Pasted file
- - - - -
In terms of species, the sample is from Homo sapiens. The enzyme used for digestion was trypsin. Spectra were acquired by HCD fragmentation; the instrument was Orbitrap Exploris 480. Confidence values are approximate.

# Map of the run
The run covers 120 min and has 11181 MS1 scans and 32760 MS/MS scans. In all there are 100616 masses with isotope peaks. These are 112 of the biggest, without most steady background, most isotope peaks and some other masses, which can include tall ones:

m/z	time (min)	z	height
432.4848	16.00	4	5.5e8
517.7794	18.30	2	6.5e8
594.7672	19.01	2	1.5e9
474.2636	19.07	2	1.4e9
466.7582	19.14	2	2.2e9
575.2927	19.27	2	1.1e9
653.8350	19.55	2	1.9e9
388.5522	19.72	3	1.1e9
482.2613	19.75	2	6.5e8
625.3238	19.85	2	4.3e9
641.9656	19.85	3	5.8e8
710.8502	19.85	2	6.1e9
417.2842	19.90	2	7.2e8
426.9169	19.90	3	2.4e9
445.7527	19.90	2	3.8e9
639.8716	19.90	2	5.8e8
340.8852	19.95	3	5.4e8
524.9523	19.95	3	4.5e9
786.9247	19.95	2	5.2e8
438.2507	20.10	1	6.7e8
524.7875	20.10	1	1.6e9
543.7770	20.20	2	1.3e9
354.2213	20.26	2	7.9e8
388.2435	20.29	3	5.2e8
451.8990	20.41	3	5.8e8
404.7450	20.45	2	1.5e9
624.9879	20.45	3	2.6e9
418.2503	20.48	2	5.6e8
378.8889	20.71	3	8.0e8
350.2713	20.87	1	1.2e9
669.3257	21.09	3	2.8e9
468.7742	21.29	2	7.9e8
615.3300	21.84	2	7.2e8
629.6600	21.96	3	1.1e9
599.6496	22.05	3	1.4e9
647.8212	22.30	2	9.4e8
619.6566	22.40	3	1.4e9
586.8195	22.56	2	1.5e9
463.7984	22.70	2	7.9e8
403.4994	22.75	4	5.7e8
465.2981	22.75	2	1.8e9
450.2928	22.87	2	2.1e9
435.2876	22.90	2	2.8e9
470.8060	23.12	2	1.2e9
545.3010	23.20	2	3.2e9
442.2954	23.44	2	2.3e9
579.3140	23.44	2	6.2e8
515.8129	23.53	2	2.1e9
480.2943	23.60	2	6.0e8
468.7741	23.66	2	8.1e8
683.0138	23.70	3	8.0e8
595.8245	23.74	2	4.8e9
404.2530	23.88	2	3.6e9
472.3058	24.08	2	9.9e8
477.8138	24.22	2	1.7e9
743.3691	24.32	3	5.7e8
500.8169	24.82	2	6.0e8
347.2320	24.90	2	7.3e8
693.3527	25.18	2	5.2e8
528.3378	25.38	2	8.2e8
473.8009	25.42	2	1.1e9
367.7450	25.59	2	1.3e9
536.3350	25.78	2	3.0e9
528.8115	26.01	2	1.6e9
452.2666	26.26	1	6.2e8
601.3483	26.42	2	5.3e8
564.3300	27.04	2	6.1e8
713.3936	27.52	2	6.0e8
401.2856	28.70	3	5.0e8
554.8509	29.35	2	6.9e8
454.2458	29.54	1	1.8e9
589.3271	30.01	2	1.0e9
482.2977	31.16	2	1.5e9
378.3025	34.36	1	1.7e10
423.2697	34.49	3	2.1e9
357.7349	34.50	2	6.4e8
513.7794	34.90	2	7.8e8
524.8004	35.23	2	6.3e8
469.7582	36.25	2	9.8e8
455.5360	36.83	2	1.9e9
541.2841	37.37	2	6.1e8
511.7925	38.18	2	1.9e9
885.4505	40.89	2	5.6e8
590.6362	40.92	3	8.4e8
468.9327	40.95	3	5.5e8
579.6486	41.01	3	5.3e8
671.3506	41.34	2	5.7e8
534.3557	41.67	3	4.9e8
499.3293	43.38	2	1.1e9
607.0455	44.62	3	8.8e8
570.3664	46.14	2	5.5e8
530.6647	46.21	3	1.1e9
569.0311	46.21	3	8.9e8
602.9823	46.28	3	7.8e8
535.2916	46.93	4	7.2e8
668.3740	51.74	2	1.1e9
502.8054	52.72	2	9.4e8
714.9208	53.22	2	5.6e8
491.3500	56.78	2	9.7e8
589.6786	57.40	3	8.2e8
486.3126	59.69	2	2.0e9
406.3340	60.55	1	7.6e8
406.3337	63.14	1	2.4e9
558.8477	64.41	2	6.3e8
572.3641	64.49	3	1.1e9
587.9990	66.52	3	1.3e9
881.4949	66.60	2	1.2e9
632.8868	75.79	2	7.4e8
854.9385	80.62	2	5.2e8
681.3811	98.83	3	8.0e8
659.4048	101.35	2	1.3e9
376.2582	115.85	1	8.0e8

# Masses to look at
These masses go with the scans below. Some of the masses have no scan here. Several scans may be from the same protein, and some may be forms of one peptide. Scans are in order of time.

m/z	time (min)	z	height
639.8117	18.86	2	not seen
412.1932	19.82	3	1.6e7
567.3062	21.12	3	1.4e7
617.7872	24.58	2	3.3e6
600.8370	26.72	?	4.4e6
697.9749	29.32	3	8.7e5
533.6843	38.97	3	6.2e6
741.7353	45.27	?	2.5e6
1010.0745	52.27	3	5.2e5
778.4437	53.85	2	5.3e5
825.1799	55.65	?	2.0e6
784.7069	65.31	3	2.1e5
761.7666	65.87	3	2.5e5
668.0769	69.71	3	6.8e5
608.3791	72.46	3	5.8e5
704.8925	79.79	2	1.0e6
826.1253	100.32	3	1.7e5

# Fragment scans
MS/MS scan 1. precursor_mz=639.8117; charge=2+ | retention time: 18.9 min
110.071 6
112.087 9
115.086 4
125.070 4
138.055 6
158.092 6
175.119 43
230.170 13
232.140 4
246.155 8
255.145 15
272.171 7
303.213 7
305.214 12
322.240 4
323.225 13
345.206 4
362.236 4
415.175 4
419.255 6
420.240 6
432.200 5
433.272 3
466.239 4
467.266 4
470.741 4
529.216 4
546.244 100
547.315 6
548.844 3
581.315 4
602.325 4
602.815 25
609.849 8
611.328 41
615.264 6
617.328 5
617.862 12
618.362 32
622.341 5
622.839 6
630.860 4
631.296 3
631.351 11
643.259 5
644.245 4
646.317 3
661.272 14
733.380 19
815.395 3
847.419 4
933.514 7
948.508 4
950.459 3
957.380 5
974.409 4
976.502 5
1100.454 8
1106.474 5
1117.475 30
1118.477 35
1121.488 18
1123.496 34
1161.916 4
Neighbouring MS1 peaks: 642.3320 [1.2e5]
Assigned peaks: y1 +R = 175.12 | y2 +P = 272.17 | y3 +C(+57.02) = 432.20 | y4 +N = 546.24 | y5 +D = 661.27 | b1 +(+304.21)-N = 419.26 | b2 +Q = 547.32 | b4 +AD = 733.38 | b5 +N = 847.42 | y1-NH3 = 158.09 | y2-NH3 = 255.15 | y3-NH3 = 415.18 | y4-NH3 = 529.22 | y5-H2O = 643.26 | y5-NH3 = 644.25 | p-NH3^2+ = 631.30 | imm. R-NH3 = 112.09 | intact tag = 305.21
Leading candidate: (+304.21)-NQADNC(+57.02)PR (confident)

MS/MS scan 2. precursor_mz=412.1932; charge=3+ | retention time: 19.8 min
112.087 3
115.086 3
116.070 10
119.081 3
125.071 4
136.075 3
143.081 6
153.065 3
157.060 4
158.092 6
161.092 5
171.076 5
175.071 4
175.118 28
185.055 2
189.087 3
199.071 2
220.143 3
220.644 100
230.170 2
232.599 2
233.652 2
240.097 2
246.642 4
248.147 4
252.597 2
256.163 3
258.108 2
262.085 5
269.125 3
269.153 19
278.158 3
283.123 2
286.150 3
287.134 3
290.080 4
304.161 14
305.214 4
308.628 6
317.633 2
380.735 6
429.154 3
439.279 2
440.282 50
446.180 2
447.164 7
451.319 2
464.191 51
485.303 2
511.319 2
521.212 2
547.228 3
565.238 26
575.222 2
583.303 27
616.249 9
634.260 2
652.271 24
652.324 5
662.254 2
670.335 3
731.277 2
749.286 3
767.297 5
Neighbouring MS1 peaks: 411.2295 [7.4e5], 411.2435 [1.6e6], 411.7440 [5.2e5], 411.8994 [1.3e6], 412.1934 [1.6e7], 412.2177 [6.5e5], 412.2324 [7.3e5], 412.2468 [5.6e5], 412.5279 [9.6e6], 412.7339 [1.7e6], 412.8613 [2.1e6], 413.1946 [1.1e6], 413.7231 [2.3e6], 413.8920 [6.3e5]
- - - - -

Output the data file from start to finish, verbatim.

In terms of species, the sample is from Homo sapiens. The enzyme used for digestion was trypsin. Spectra were acquired by HCD fragmentation; the instrument was Orbitrap Exploris 480. Confidence values are approximate.

# Map of the run
The run covers 120 min and has 11181 MS1 scans and 32760 MS/MS scans. In all there are 100616 masses with isotope peaks. These are 112 of the biggest, without most steady background, most isotope peaks and some other masses, which can include tall ones:

m/z	time (min)	z	height
432.4848	16.00	4	5.5e8
517.7794	18.30	2	6.5e8
594.7672	19.01	2	1.5e9
474.2636	19.07	2	1.4e9
466.7582	19.14	2	2.2e9
575.2927	19.27	2	1.1e9
653.8350	19.55	2	1.9e9
388.5522	19.72	3	1.1e9
482.2613	19.75	2	6.5e8
625.3238	19.85	2	4.3e9
641.9656	19.85	3	5.8e8
710.8502	19.85	2	6.1e9
417.2842	19.90	2	7.2e8
426.9169	19.90	3	2.4e9
445.7527	19.90	2	3.8e9
639.8716	19.90	2	5.8e8
340.8852	19.95	3	5.4e8
524.9523	19.95	3	4.5e9
786.9247	19.95	2	5.2e8
438.2507	20.10	1	6.7e8
524.7875	20.10	1	1.6e9
543.7770	20.20	2	1.3e9
354.2213	20.26	2	7.9e8
388.2435	20.29	3	5.2e8
451.8990	20.41	3	5.8e8
404.7450	20.45	2	1.5e9
624.9879	20.45	3	2.6e9
418.2503	20.48	2	5.6e8
378.8889	20.71	3	8.0e8
350.2713	20.87	1	1.2e9
669.3257	21.09	3	2.8e9
468.7742	21.29	2	7.9e8
615.3300	21.84	2	7.2e8
629.6600	21.96	3	1.1e9
599.6496	22.05	3	1.4e9
647.8212	22.30	2	9.4e8
619.6566	22.40	3	1.4e9
586.8195	22.56	2	1.5e9
463.7984	22.70	2	7.9e8
403.4994	22.75	4	5.7e8
465.2981	22.75	2	1.8e9
450.2928	22.87	2	2.1e9
435.2876	22.90	2	2.8e9
470.8060	23.12	2	1.2e9
545.3010	23.20	2	3.2e9
442.2954	23.44	2	2.3e9
579.3140	23.44	2	6.2e8
515.8129	23.53	2	2.1e9
480.2943	23.60	2	6.0e8
468.7741	23.66	2	8.1e8
683.0138	23.70	3	8.0e8
595.8245	23.74	2	4.8e9
404.2530	23.88	2	3.6e9
472.3058	24.08	2	9.9e8
477.8138	24.22	2	1.7e9
743.3691	24.32	3	5.7e8
500.8169	24.82	2	6.0e8
347.2320	24.90	2	7.3e8
693.3527	25.18	2	5.2e8
528.3378	25.38	2	8.2e8
473.8009	25.42	2	1.1e9
367.7450	25.59	2	1.3e9
536.3350	25.78	2	3.0e9
528.8115	26.01	2	1.6e9
452.2666	26.26	1	6.2e8
601.3483	26.42	2	5.3e8
564.3300	27.04	2	6.1e8
713.3936	27.52	2	6.0e8
401.2856	28.70	3	5.0e8
554.8509	29.35	2	6.9e8
454.2458	29.54	1	1.8e9
589.3271	30.01	2	1.0e9
482.2977	31.16	2	1.5e9
378.3025	34.36	1	1.7e10
423.2697	34.49	3	2.1e9
357.7349	34.50	2	6.4e8
513.7794	34.90	2	7.8e8
524.8004	35.23	2	6.3e8
469.7582	36.25	2	9.8e8
455.5360	36.83	2	1.9e9
541.2841	37.37	2	6.1e8
511.7925	38.18	2	1.9e9
885.4505	40.89	2	5.6e8
590.6362	40.92	3	8.4e8
468.9327	40.95	3	5.5e8
579.6486	41.01	3	5.3e8
671.3506	41.34	2	5.7e8
534.3557	41.67	3	4.9e8
499.3293	43.38	2	1.1e9
607.0455	44.62	3	8.8e8
570.3664	46.14	2	5.5e8
530.6647	46.21	3	1.1e9
569.0311	46.21	3	8.9e8
602.9823	46.28	3	7.8e8
535.2916	46.93	4	7.2e8
668.3740	51.74	2	1.1e9
502.8054	52.72	2	9.4e8
714.9208	53.22	2	5.6e8
491.3500	56.78	2	9.7e8
589.6786	57.40	3	8.2e8
486.3126	59.69	2	2.0e9
406.3340	60.55	1	7.6e8
406.3337	63.14	1	2.4e9
558.8477	64.41	2	6.3e8
572.3641	64.49	3	1.1e9
587.9990	66.52	3	1.3e9
881.4949	66.60	2	1.2e9
632.8868	75.79	2	7.4e8
854.9385	80.62	2	5.2e8
681.3811	98.83	3	8.0e8
659.4048	101.35	2	1.3e9
376.2582	115.85	1	8.0e8

# Masses to look at
These masses go with the scans below. Some of the masses have no scan here. Several scans may be from the same protein, and some may be forms of one peptide. Scans are in order of time.

m/z	time (min)	z	height
639.8117	18.86	2	not seen
412.1932	19.82	3	1.6e7
567.3062	21.12	3	1.4e7
617.7872	24.58	2	3.3e6
600.8370	26.72	?	4.4e6
697.9749	29.32	3	8.7e5
533.6843	38.97	3	6.2e6
741.7353	45.27	?	2.5e6
1010.0745	52.27	3	5.2e5
778.4437	53.85	2	5.3e5
825.1799	55.65	?	2.0e6
784.7069	65.31	3	2.1e5
761.7666	65.87	3	2.5e5
668.0769	69.71	3	6.8e5
608.3791	72.46	3	5.8e5
704.8925	79.79	2	1.0e6
826.1253	100.32	3	1.7e5

# Fragment scans
MS/MS scan 1. precursor_mz=639.8117; charge=2+ | retention time: 18.9 min
110.071 6
112.087 9
115.086 4
125.070 4
138.055 6
158.092 6
175.119 43
230.170 13
232.140 4
246.155 8
255.145 15
272.171 7
303.213 7
305.214 12
322.240 4
323.225 13
345.206 4
362.236 4
415.175 4
419.255 6
420.240 6
432.200 5
433.272 3
466.239 4
467.266 4
470.741 4
529.216 4
546.244 100
547.315 6
548.844 3
581.315 4
602.325 4
602.815 25
609.849 8
611.328 41
615.264 6
617.328 5
617.862 12
618.362 32
622.341 5
622.839 6
630.860 4
631.296 3
631.351 11
643.259 5
644.245 4
646.317 3
661.272 14
733.380 19
815.395 3
847.419 4
933.514 7
948.508 4
950.459 3
957.380 5
974.409 4
976.502 5
1100.454 8
1106.474 5
1117.475 30
1118.477 35
1121.488 18
1123.496 34
1161.916 4
Neighbouring MS1 peaks: 642.3320 [1.2e5]
Assigned peaks: y1 +R = 175.12 | y2 +P = 272.17 | y3 +C(+57.02) = 432.20 | y4 +N = 546.24 | y5 +D = 661.27 | b1 +(+304.21)-N = 419.26 | b2 +Q = 547.32 | b4 +AD = 733.38 | b5 +N = 847.42 | y1-NH3 = 158.09 | y2-NH3 = 255.15 | y3-NH3 = 415.18 | y4-NH3 = 529.22 | y5-H2O = 643.26 | y5-NH3 = 644.25 | p-NH3^2+ = 631.30 | imm. R-NH3 = 112.09 | intact tag = 305.21
Leading candidate: (+304.21)-NQADNC(+57.02)PR (confident)

MS/MS scan 2. precursor_mz=412.1932; charge=3+ | retention time: 19.8 min
112.087 3
115.086 3
116.070 10
119.081 3
125.071 4
136.075 3
143.081 6
153.065 3
157.060 4
158.092 6
161.092 5
171.076 5
175.071 4
175.118 28
185.055 2
189.087 3
199.071 2
220.143 3
220.644 100
230.170 2
232.599 2
233.652 2
240.097 2
246.642 4
248.147 4
252.597 2
256.163 3
258.108 2
262.085 5
269.125 3
269.153 19
278.158 3
283.123 2
286.150 3
287.134 3
290.080 4
304.161 14
305.214 4
308.628 6
317.633 2
380.735 6
429.154 3
439.279 2
440.282 50
446.180 2
447.164 7
451.319 2
464.191 51
485.303 2
511.319 2
521.212 2
547.228 3
565.238 26
575.222 2
583.303 27
616.249 9
634.260 2
652.271 24
652.324 5
662.254 2
670.335 3
731.277 2
749.286 3
767.297 5
Neighbouring MS1 peaks: 411.2295 [7.4e5], 411.2435 [1.6e6], 411.7440 [5.2e5], 411.8994 [1.3e6], 412.1934 [1.6e7], 412.2177 [6.5e5], 412.2324 [7.3e5], 412.2468 [5.6e5], 412.5279 [9.6e6], 412.7339 [1.7e6], 412.8613 [2.1e6], 413.1946 [1.1e6], 413.7231 [2.3e6], 413.8920 [6.3e5]